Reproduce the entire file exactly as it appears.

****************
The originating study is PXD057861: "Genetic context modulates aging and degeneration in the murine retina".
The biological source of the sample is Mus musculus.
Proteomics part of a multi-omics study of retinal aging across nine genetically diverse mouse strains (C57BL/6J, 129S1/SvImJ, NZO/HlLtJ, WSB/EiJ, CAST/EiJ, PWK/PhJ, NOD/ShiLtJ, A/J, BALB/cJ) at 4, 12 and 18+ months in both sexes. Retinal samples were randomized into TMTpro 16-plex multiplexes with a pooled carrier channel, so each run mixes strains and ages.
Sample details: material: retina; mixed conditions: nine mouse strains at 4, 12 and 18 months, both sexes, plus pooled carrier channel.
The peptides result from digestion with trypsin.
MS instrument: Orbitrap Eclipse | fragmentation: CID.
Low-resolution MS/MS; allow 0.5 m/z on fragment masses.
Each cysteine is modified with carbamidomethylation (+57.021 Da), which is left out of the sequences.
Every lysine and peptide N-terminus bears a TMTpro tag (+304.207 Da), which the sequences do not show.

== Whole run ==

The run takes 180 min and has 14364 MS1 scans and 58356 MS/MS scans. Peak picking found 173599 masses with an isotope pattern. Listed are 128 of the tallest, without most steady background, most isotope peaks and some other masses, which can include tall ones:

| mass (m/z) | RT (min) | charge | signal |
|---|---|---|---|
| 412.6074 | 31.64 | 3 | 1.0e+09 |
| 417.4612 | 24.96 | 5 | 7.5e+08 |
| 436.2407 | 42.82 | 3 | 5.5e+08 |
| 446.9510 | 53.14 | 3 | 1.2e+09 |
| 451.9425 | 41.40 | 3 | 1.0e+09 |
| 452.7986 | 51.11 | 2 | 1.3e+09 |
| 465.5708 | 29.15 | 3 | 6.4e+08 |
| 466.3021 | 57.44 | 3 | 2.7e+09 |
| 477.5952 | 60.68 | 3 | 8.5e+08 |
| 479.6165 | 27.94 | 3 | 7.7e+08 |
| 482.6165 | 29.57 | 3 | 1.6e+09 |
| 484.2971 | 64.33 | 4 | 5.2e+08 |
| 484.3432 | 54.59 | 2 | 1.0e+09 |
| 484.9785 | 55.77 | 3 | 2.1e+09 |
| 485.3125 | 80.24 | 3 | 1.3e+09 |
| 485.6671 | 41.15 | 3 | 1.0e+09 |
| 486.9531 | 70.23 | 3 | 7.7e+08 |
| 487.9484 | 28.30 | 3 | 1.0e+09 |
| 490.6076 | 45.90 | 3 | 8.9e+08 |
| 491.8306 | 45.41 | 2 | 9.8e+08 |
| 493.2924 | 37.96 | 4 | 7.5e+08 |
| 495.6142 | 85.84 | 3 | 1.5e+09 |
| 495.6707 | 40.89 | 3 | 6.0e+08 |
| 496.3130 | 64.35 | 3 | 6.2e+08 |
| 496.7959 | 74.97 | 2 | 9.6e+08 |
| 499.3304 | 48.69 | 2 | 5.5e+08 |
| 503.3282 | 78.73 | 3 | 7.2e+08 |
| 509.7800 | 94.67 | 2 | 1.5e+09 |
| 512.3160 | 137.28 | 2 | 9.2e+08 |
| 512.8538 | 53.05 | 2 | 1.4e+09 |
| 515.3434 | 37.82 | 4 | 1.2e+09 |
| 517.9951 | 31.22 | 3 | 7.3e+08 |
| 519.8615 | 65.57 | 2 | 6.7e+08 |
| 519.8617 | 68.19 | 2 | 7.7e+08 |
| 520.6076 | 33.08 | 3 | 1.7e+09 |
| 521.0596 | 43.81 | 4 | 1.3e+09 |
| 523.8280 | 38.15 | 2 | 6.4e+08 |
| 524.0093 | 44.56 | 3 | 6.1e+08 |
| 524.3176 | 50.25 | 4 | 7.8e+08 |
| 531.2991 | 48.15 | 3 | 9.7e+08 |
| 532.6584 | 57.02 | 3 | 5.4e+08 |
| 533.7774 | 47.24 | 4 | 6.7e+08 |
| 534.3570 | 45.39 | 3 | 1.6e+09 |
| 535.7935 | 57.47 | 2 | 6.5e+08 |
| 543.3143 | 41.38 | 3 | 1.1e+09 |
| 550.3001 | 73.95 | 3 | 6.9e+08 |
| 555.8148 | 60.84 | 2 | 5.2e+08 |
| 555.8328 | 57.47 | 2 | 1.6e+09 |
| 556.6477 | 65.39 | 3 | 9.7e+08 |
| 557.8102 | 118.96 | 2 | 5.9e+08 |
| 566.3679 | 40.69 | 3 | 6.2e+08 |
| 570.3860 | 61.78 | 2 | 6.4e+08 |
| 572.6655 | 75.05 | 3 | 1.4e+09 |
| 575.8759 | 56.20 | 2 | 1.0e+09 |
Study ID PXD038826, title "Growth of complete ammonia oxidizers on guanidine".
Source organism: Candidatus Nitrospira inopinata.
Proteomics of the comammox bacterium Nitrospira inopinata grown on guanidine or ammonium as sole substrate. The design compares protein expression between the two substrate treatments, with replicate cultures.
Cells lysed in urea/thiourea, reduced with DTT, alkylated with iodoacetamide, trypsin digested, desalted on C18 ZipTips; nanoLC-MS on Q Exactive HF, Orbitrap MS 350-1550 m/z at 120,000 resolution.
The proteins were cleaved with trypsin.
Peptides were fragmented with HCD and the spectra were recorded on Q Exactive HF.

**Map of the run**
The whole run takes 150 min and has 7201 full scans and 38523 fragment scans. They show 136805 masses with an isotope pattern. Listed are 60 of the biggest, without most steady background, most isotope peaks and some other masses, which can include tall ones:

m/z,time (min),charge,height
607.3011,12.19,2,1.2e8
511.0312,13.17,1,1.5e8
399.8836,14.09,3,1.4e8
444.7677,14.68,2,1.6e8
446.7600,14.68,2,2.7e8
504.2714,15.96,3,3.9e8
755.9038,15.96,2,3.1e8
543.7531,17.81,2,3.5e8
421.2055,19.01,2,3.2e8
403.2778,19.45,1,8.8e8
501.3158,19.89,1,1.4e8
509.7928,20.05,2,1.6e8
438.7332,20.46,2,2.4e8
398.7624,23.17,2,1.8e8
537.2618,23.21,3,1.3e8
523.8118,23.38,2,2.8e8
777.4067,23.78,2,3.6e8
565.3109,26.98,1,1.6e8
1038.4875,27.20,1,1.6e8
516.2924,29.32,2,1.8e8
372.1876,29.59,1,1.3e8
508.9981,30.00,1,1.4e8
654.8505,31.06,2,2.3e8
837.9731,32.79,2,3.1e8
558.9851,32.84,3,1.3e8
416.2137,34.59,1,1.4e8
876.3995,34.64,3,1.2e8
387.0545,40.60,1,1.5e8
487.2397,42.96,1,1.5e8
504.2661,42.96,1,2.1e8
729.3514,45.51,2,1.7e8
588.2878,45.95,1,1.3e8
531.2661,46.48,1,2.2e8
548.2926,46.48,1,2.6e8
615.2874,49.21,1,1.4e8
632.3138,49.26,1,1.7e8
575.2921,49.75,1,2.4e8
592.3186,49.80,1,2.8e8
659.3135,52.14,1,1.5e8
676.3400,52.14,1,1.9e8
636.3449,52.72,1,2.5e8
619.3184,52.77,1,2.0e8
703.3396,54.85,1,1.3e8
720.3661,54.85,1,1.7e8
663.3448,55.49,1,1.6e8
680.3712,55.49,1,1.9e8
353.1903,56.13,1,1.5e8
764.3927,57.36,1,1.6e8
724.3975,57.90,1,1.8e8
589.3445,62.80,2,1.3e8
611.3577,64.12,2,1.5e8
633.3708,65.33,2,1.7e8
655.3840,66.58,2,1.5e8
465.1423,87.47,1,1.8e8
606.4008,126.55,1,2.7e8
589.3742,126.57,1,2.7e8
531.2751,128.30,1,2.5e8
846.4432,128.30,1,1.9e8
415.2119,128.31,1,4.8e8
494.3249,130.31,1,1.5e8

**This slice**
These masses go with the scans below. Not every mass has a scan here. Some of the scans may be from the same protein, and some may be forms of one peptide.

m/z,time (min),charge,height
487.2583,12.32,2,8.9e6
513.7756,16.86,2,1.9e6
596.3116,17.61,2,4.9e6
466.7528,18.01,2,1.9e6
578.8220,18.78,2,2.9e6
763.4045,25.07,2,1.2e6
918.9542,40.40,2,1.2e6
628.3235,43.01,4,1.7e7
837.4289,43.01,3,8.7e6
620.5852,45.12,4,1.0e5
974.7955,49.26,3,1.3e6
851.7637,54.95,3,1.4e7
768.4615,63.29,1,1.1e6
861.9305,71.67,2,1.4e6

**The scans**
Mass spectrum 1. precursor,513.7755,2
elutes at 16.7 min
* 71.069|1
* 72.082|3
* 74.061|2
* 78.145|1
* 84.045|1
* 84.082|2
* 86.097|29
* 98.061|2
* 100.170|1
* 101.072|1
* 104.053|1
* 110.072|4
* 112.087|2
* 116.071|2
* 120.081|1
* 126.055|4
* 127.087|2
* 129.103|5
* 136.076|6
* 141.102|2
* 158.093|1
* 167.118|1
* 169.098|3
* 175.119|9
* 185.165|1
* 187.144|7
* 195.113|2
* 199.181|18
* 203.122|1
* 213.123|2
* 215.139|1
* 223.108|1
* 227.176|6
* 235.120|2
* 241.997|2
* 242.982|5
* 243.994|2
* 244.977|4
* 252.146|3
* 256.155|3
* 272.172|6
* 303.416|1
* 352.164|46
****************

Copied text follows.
The originating study is PXD057861: "Genetic context modulates aging and degeneration in the murine retina".
The biological source of the sample is Mus musculus.
Proteomics part of a multi-omics study of retinal aging across nine genetically diverse mouse strains (C57BL/6J, 129S1/SvImJ, NZO/HlLtJ, WSB/EiJ, CAST/EiJ, PWK/PhJ, NOD/ShiLtJ, A/J, BALB/cJ) at 4, 12 and 18+ months in both sexes. Retinal samples were randomized into TMTpro 16-plex multiplexes with a pooled carrier channel, so each run mixes strains and ages.
Sample details: material: retina; mixed conditions: nine mouse strains at 4, 12 and 18 months, both sexes, plus pooled carrier channel.
The peptides result from digestion with trypsin.
MS instrument: Orbitrap Eclipse | fragmentation: CID.
Low-resolution MS/MS; allow 0.5 m/z on fragment masses.
Each cysteine is modified with carbamidomethylation (+57.021 Da), which is left out of the sequences.
Every lysine and peptide N-terminus bears a TMTpro tag (+304.207 Da), which the sequences do not show.

== Whole run ==

The run takes 180 min and has 14364 MS1 scans and 58356 MS/MS scans. Peak picking found 173599 masses with an isotope pattern. Listed are 128 of the tallest, without most steady background, most isotope peaks and some other masses, which can include tall ones:

| mass (m/z) | RT (min) | charge | signal |
|---|---|---|---|
| 412.6074 | 31.64 | 3 | 1.0e+09 |
| 417.4612 | 24.96 | 5 | 7.5e+08 |
| 436.2407 | 42.82 | 3 | 5.5e+08 |
| 446.9510 | 53.14 | 3 | 1.2e+09 |
| 451.9425 | 41.40 | 3 | 1.0e+09 |
| 452.7986 | 51.11 | 2 | 1.3e+09 |
| 465.5708 | 29.15 | 3 | 6.4e+08 |
| 466.3021 | 57.44 | 3 | 2.7e+09 |
| 477.5952 | 60.68 | 3 | 8.5e+08 |
| 479.6165 | 27.94 | 3 | 7.7e+08 |
| 482.6165 | 29.57 | 3 | 1.6e+09 |
| 484.2971 | 64.33 | 4 | 5.2e+08 |
| 484.3432 | 54.59 | 2 | 1.0e+09 |
| 484.9785 | 55.77 | 3 | 2.1e+09 |
| 485.3125 | 80.24 | 3 | 1.3e+09 |
| 485.6671 | 41.15 | 3 | 1.0e+09 |
| 486.9531 | 70.23 | 3 | 7.7e+08 |
| 487.9484 | 28.30 | 3 | 1.0e+09 |
| 490.6076 | 45.90 | 3 | 8.9e+08 |
| 491.8306 | 45.41 | 2 | 9.8e+08 |
| 493.2924 | 37.96 | 4 | 7.5e+08 |
| 495.6142 | 85.84 | 3 | 1.5e+09 |
| 495.6707 | 40.89 | 3 | 6.0e+08 |
| 496.3130 | 64.35 | 3 | 6.2e+08 |
| 496.7959 | 74.97 | 2 | 9.6e+08 |
| 499.3304 | 48.69 | 2 | 5.5e+08 |
| 503.3282 | 78.73 | 3 | 7.2e+08 |
| 509.7800 | 94.67 | 2 | 1.5e+09 |
| 512.3160 | 137.28 | 2 | 9.2e+08 |
| 512.8538 | 53.05 | 2 | 1.4e+09 |
| 515.3434 | 37.82 | 4 | 1.2e+09 |
| 517.9951 | 31.22 | 3 | 7.3e+08 |
| 519.8615 | 65.57 | 2 | 6.7e+08 |
| 519.8617 | 68.19 | 2 | 7.7e+08 |
| 520.6076 | 33.08 | 3 | 1.7e+09 |
| 521.0596 | 43.81 | 4 | 1.3e+09 |
| 523.8280 | 38.15 | 2 | 6.4e+08 |
| 524.0093 | 44.56 | 3 | 6.1e+08 |
| 524.3176 | 50.25 | 4 | 7.8e+08 |
| 531.2991 | 48.15 | 3 | 9.7e+08 |
| 532.6584 | 57.02 | 3 | 5.4e+08 |
| 533.7774 | 47.24 | 4 | 6.7e+08 |
| 534.3570 | 45.39 | 3 | 1.6e+09 |
| 535.7935 | 57.47 | 2 | 6.5e+08 |
| 543.3143 | 41.38 | 3 | 1.1e+09 |
| 550.3001 | 73.95 | 3 | 6.9e+08 |
| 555.8148 | 60.84 | 2 | 5.2e+08 |
| 555.8328 | 57.47 | 2 | 1.6e+09 |
| 556.6477 | 65.39 | 3 | 9.7e+08 |
| 557.8102 | 118.96 | 2 | 5.9e+08 |
| 566.3679 | 40.69 | 3 | 6.2e+08 |
| 570.3860 | 61.78 | 2 | 6.4e+08 |
| 572.6655 | 75.05 | 3 | 1.4e+09 |
| 575.8759 | 56.20 | 2 | 1.0e+09 |
Study ID PXD038826, title "Growth of complete ammonia oxidizers on guanidine".
Source organism: Candidatus Nitrospira inopinata.
Proteomics of the comammox bacterium Nitrospira inopinata grown on guanidine or ammonium as sole substrate. The design compares protein expression between the two substrate treatments, with replicate cultures.
Cells lysed in urea/thiourea, reduced with DTT, alkylated with iodoacetamide, trypsin digested, desalted on C18 ZipTips; nanoLC-MS on Q Exactive HF, Orbitrap MS 350-1550 m/z at 120,000 resolution.
The proteins were cleaved with trypsin.
Peptides were fragmented with HCD and the spectra were recorded on Q Exactive HF.

**Map of the run**
The whole run takes 150 min and has 7201 full scans and 38523 fragment scans. They show 136805 masses with an isotope pattern. Listed are 60 of the biggest, without most steady background, most isotope peaks and some other masses, which can include tall ones:

m/z,time (min),charge,height
607.3011,12.19,2,1.2e8
511.0312,13.17,1,1.5e8
399.8836,14.09,3,1.4e8
444.7677,14.68,2,1.6e8
446.7600,14.68,2,2.7e8
504.2714,15.96,3,3.9e8
755.9038,15.96,2,3.1e8
543.7531,17.81,2,3.5e8
421.2055,19.01,2,3.2e8
403.2778,19.45,1,8.8e8
501.3158,19.89,1,1.4e8
509.7928,20.05,2,1.6e8
438.7332,20.46,2,2.4e8
398.7624,23.17,2,1.8e8
537.2618,23.21,3,1.3e8
523.8118,23.38,2,2.8e8
777.4067,23.78,2,3.6e8
565.3109,26.98,1,1.6e8
1038.4875,27.20,1,1.6e8
516.2924,29.32,2,1.8e8
372.1876,29.59,1,1.3e8
508.9981,30.00,1,1.4e8
654.8505,31.06,2,2.3e8
837.9731,32.79,2,3.1e8
558.9851,32.84,3,1.3e8
416.2137,34.59,1,1.4e8
876.3995,34.64,3,1.2e8
387.0545,40.60,1,1.5e8
487.2397,42.96,1,1.5e8
504.2661,42.96,1,2.1e8
729.3514,45.51,2,1.7e8
588.2878,45.95,1,1.3e8
531.2661,46.48,1,2.2e8
548.2926,46.48,1,2.6e8
615.2874,49.21,1,1.4e8
632.3138,49.26,1,1.7e8
575.2921,49.75,1,2.4e8
592.3186,49.80,1,2.8e8
659.3135,52.14,1,1.5e8
676.3400,52.14,1,1.9e8
636.3449,52.72,1,2.5e8
619.3184,52.77,1,2.0e8
703.3396,54.85,1,1.3e8
720.3661,54.85,1,1.7e8
663.3448,55.49,1,1.6e8
680.3712,55.49,1,1.9e8
353.1903,56.13,1,1.5e8
764.3927,57.36,1,1.6e8
724.3975,57.90,1,1.8e8
589.3445,62.80,2,1.3e8
611.3577,64.12,2,1.5e8
633.3708,65.33,2,1.7e8
655.3840,66.58,2,1.5e8
465.1423,87.47,1,1.8e8
606.4008,126.55,1,2.7e8
589.3742,126.57,1,2.7e8
531.2751,128.30,1,2.5e8
846.4432,128.30,1,1.9e8
415.2119,128.31,1,4.8e8
494.3249,130.31,1,1.5e8

**This slice**
These masses go with the scans below. Not every mass has a scan here. Some of the scans may be from the same protein, and some may be forms of one peptide.

m/z,time (min),charge,height
487.2583,12.32,2,8.9e6
513.7756,16.86,2,1.9e6
596.3116,17.61,2,4.9e6
466.7528,18.01,2,1.9e6
578.8220,18.78,2,2.9e6
763.4045,25.07,2,1.2e6
918.9542,40.40,2,1.2e6
628.3235,43.01,4,1.7e7
837.4289,43.01,3,8.7e6
620.5852,45.12,4,1.0e5
974.7955,49.26,3,1.3e6
851.7637,54.95,3,1.4e7
768.4615,63.29,1,1.1e6
861.9305,71.67,2,1.4e6

**The scans**
Mass spectrum 1. precursor,513.7755,2
elutes at 16.7 min
* 71.069|1
* 72.082|3
* 74.061|2
* 78.145|1
* 84.045|1
* 84.082|2
* 86.097|29
* 98.061|2
* 100.170|1
* 101.072|1
* 104.053|1
* 110.072|4
* 112.087|2
* 116.071|2
* 120.081|1
* 126.055|4
* 127.087|2
* 129.103|5
* 136.076|6
* 141.102|2
* 158.093|1
* 167.118|1
* 169.098|3
* 175.119|9
* 185.165|1
* 187.144|7
* 195.113|2
* 199.181|18
* 203.122|1
* 213.123|2
* 215.139|1
* 223.108|1
* 227.176|6
* 235.120|2
* 241.997|2
* 242.982|5
* 243.994|2
* 244.977|4
* 252.146|3
* 256.155|3
* 272.172|6
* 303.416|1
* 352.164|46